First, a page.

Mobile Phone Use Ruled Out as Cause of Amtrak Derailment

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Amtrak Derailment
First responders near a derailed Amtrak train in north Philadelphia, May 12, 2015. Photographer: Win McNamee/Getty Images

The Amtrak engineer at the controls of the speeding passenger train that derailed in Philadelphia last month wasn’t using his mobile phone prior to the fatal accident, investigators have determined.

After matching the engineer’s phone records to his work schedule, the National Transportation Safety Board concluded engineer Brian Bostian didn’t violate Amtrak policy prohibiting distractions from personal electronics, according to a statement released Wednesday. He also didn’t access the train’s Wi-Fi system while operating the locomotive, the NTSB said.

The report means investigators still have no definitive answer to why Bostian’s train reached a speed of 106 miles (171 kilometers) per hour, more than twice the speed limit, shortly before hitting a curve and jumping the tracks on May 12. The emergency brakes were applied seconds before the train derailed.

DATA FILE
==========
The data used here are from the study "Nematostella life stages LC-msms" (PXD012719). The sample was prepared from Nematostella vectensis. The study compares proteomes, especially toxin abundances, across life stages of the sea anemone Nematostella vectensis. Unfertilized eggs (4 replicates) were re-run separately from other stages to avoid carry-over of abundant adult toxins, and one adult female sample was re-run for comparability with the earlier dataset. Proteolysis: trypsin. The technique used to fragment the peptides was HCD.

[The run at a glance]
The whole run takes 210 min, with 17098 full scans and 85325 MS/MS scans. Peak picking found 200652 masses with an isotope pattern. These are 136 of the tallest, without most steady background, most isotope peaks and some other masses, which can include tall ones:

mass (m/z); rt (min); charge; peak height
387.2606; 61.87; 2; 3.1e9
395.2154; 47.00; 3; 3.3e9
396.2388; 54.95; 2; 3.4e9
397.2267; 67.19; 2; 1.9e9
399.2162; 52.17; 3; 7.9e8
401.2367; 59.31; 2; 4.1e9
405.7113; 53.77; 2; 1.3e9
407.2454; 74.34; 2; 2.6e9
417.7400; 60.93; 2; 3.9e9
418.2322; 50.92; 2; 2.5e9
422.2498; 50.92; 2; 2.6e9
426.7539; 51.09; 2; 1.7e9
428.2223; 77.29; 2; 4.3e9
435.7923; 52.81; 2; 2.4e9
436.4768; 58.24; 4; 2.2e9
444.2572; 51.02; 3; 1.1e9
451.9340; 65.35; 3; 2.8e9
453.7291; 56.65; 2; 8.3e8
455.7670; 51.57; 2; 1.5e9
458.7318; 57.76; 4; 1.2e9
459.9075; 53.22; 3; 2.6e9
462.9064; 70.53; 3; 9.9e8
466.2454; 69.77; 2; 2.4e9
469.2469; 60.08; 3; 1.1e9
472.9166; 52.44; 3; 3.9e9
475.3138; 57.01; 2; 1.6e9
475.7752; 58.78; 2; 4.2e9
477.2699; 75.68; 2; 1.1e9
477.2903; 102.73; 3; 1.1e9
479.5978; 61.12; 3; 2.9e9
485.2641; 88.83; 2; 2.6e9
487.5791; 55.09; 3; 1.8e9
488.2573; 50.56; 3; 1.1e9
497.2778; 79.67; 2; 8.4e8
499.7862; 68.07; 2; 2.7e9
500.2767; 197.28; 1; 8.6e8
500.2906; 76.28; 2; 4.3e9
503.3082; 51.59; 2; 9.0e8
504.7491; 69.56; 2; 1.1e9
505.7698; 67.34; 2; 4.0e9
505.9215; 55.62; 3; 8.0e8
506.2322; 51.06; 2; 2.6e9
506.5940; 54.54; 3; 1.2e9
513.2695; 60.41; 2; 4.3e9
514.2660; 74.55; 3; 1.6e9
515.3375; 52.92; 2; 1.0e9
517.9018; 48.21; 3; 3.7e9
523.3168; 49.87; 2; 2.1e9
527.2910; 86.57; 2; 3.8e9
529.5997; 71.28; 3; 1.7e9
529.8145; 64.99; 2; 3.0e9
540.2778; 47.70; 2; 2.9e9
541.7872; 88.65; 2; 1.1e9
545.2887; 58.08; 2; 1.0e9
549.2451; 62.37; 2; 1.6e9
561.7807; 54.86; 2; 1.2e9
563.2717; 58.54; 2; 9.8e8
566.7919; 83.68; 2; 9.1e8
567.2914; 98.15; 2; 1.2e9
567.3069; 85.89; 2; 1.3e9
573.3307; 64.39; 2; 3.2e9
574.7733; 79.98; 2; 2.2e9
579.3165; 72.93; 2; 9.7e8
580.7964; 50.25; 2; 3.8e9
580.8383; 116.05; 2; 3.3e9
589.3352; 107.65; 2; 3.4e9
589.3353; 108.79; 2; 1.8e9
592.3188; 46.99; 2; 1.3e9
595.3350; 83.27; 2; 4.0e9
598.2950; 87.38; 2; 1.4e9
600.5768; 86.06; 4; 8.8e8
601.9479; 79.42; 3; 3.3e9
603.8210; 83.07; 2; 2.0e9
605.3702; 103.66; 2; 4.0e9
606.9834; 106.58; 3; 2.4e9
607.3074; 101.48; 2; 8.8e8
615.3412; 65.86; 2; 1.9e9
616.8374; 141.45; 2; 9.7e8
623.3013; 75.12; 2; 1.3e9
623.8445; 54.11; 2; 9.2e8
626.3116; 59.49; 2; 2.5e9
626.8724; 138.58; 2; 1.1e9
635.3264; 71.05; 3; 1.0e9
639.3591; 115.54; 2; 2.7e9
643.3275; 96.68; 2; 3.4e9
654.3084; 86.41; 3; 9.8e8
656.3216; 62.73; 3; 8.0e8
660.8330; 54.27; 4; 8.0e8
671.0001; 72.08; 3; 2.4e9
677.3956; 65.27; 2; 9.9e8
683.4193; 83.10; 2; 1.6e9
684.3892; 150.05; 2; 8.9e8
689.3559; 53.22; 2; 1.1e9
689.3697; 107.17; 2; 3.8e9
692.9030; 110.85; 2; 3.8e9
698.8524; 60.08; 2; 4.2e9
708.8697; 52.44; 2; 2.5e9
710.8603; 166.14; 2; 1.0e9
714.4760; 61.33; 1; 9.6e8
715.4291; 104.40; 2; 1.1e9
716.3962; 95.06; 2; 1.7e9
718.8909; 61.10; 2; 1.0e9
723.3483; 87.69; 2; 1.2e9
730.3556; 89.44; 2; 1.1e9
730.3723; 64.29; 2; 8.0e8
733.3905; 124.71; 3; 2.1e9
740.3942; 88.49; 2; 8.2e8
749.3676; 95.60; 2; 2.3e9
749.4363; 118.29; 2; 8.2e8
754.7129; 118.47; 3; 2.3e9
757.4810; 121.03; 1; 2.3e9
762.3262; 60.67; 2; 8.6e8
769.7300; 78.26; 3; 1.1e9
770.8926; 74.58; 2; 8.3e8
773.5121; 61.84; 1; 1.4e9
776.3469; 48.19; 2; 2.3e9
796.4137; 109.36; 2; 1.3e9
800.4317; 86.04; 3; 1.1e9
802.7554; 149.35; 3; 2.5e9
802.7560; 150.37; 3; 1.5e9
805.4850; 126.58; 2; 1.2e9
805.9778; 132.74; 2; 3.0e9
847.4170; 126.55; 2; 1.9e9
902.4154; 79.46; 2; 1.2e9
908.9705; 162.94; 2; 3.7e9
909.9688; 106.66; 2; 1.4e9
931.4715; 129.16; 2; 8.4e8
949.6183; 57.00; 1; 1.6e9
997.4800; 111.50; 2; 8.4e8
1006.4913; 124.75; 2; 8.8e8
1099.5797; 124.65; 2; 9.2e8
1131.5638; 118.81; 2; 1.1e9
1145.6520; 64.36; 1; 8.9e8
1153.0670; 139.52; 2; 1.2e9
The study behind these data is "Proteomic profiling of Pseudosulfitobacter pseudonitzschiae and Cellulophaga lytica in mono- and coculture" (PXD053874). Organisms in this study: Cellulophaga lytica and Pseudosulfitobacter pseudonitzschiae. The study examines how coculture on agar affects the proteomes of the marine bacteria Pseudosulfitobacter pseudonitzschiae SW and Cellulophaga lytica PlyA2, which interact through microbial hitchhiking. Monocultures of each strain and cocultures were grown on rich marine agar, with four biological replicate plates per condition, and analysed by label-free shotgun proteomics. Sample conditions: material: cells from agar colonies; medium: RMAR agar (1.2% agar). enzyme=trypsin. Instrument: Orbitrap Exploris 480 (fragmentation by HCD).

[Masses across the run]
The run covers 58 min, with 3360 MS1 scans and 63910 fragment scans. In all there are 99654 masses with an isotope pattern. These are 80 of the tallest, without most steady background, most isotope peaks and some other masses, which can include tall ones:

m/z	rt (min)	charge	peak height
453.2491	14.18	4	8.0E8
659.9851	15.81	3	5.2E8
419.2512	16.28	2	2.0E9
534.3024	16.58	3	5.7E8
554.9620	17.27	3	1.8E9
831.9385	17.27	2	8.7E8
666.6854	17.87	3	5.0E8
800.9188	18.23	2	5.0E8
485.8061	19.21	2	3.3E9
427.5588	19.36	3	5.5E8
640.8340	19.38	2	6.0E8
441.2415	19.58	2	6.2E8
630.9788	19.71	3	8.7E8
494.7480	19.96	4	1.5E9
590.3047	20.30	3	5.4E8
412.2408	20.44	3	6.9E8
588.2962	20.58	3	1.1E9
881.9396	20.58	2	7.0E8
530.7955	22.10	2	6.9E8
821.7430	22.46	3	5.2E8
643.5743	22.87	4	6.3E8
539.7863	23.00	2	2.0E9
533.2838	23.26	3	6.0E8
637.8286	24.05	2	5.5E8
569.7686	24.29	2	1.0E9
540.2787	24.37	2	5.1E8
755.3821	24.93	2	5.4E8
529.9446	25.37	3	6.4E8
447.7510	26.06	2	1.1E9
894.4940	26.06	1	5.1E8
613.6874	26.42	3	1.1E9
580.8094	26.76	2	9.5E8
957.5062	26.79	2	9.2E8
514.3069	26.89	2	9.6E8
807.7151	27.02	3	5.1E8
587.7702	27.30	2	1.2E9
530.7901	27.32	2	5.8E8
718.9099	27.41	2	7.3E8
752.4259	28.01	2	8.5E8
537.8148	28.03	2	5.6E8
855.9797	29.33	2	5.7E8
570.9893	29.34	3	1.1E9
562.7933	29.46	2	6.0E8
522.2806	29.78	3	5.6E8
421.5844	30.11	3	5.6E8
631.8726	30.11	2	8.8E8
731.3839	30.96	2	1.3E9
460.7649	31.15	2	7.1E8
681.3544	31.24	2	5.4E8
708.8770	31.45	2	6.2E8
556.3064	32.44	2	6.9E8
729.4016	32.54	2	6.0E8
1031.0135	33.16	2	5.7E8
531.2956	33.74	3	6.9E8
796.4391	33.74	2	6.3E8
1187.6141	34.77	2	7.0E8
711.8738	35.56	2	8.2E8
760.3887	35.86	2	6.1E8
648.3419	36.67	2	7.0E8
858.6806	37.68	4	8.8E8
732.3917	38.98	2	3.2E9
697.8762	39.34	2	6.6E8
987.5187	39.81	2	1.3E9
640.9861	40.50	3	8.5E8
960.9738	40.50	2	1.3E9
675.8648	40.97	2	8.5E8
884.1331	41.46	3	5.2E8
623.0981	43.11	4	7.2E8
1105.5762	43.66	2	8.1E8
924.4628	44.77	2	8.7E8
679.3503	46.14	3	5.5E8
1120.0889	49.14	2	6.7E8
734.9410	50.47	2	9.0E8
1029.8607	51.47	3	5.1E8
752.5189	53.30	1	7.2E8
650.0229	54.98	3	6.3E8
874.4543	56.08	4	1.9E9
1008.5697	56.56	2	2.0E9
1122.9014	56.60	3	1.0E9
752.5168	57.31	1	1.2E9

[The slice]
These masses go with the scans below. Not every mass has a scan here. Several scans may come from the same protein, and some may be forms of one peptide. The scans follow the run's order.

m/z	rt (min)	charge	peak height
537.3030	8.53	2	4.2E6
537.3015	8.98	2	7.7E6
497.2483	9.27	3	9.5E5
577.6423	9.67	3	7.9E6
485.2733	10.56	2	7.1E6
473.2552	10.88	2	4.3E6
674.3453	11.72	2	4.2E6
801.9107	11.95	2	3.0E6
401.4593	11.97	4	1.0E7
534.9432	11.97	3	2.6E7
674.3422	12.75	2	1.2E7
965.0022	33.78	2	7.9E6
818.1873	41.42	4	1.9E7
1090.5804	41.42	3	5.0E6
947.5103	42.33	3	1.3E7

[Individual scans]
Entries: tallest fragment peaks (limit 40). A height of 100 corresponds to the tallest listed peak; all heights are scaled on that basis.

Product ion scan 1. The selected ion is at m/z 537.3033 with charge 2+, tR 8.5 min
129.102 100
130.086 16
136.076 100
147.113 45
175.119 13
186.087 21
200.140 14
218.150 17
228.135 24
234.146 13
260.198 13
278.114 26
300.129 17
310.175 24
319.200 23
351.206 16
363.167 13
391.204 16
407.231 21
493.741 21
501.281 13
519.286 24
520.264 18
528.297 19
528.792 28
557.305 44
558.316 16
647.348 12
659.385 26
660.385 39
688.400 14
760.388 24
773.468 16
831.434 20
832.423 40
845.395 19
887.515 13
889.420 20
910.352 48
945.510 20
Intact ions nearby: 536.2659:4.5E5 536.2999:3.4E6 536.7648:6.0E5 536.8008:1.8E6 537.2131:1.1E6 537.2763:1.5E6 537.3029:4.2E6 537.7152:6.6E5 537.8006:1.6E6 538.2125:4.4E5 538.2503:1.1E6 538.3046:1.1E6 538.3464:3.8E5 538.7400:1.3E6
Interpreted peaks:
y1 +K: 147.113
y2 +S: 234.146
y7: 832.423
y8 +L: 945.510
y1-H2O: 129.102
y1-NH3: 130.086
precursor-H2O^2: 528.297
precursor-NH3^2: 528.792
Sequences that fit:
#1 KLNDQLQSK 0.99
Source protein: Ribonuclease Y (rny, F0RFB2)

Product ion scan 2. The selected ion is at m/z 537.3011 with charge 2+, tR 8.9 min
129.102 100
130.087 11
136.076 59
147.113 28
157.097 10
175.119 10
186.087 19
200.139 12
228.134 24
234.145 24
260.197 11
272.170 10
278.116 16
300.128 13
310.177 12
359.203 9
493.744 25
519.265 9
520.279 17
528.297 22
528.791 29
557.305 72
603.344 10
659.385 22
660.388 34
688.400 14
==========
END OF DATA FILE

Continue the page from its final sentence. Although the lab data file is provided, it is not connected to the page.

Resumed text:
Eight of the 238 passengers were killed.

The report was released ahead of a congressional hearing where NTSB Vice Chairwoman T. Bella Dinh-Zarr is scheduled to testify. The crash raised questions about the need for more automated controls, such as expansion of a system that can automatically slow a train going too fast into a curve.

Phone Records

Bostian, who suffered a head injury, has told investigators he doesn’t recall what happened prior to the crash. Bostian gave investigators his phone’s password, which allowed them to access data on the device without having to seek a subpoena, according to the NTSB.

Investigators are still attempting to determine whether the phone was in “airplane mode” or was switched off during the trip. They have been examining the phone’s operating system, which contains more than 400,000 files, according to the NTSB.

The investigation will continue into the crash, which Amtrak estimates the crash cost more than $9.2 million, according to a preliminary NTSB report released June 2.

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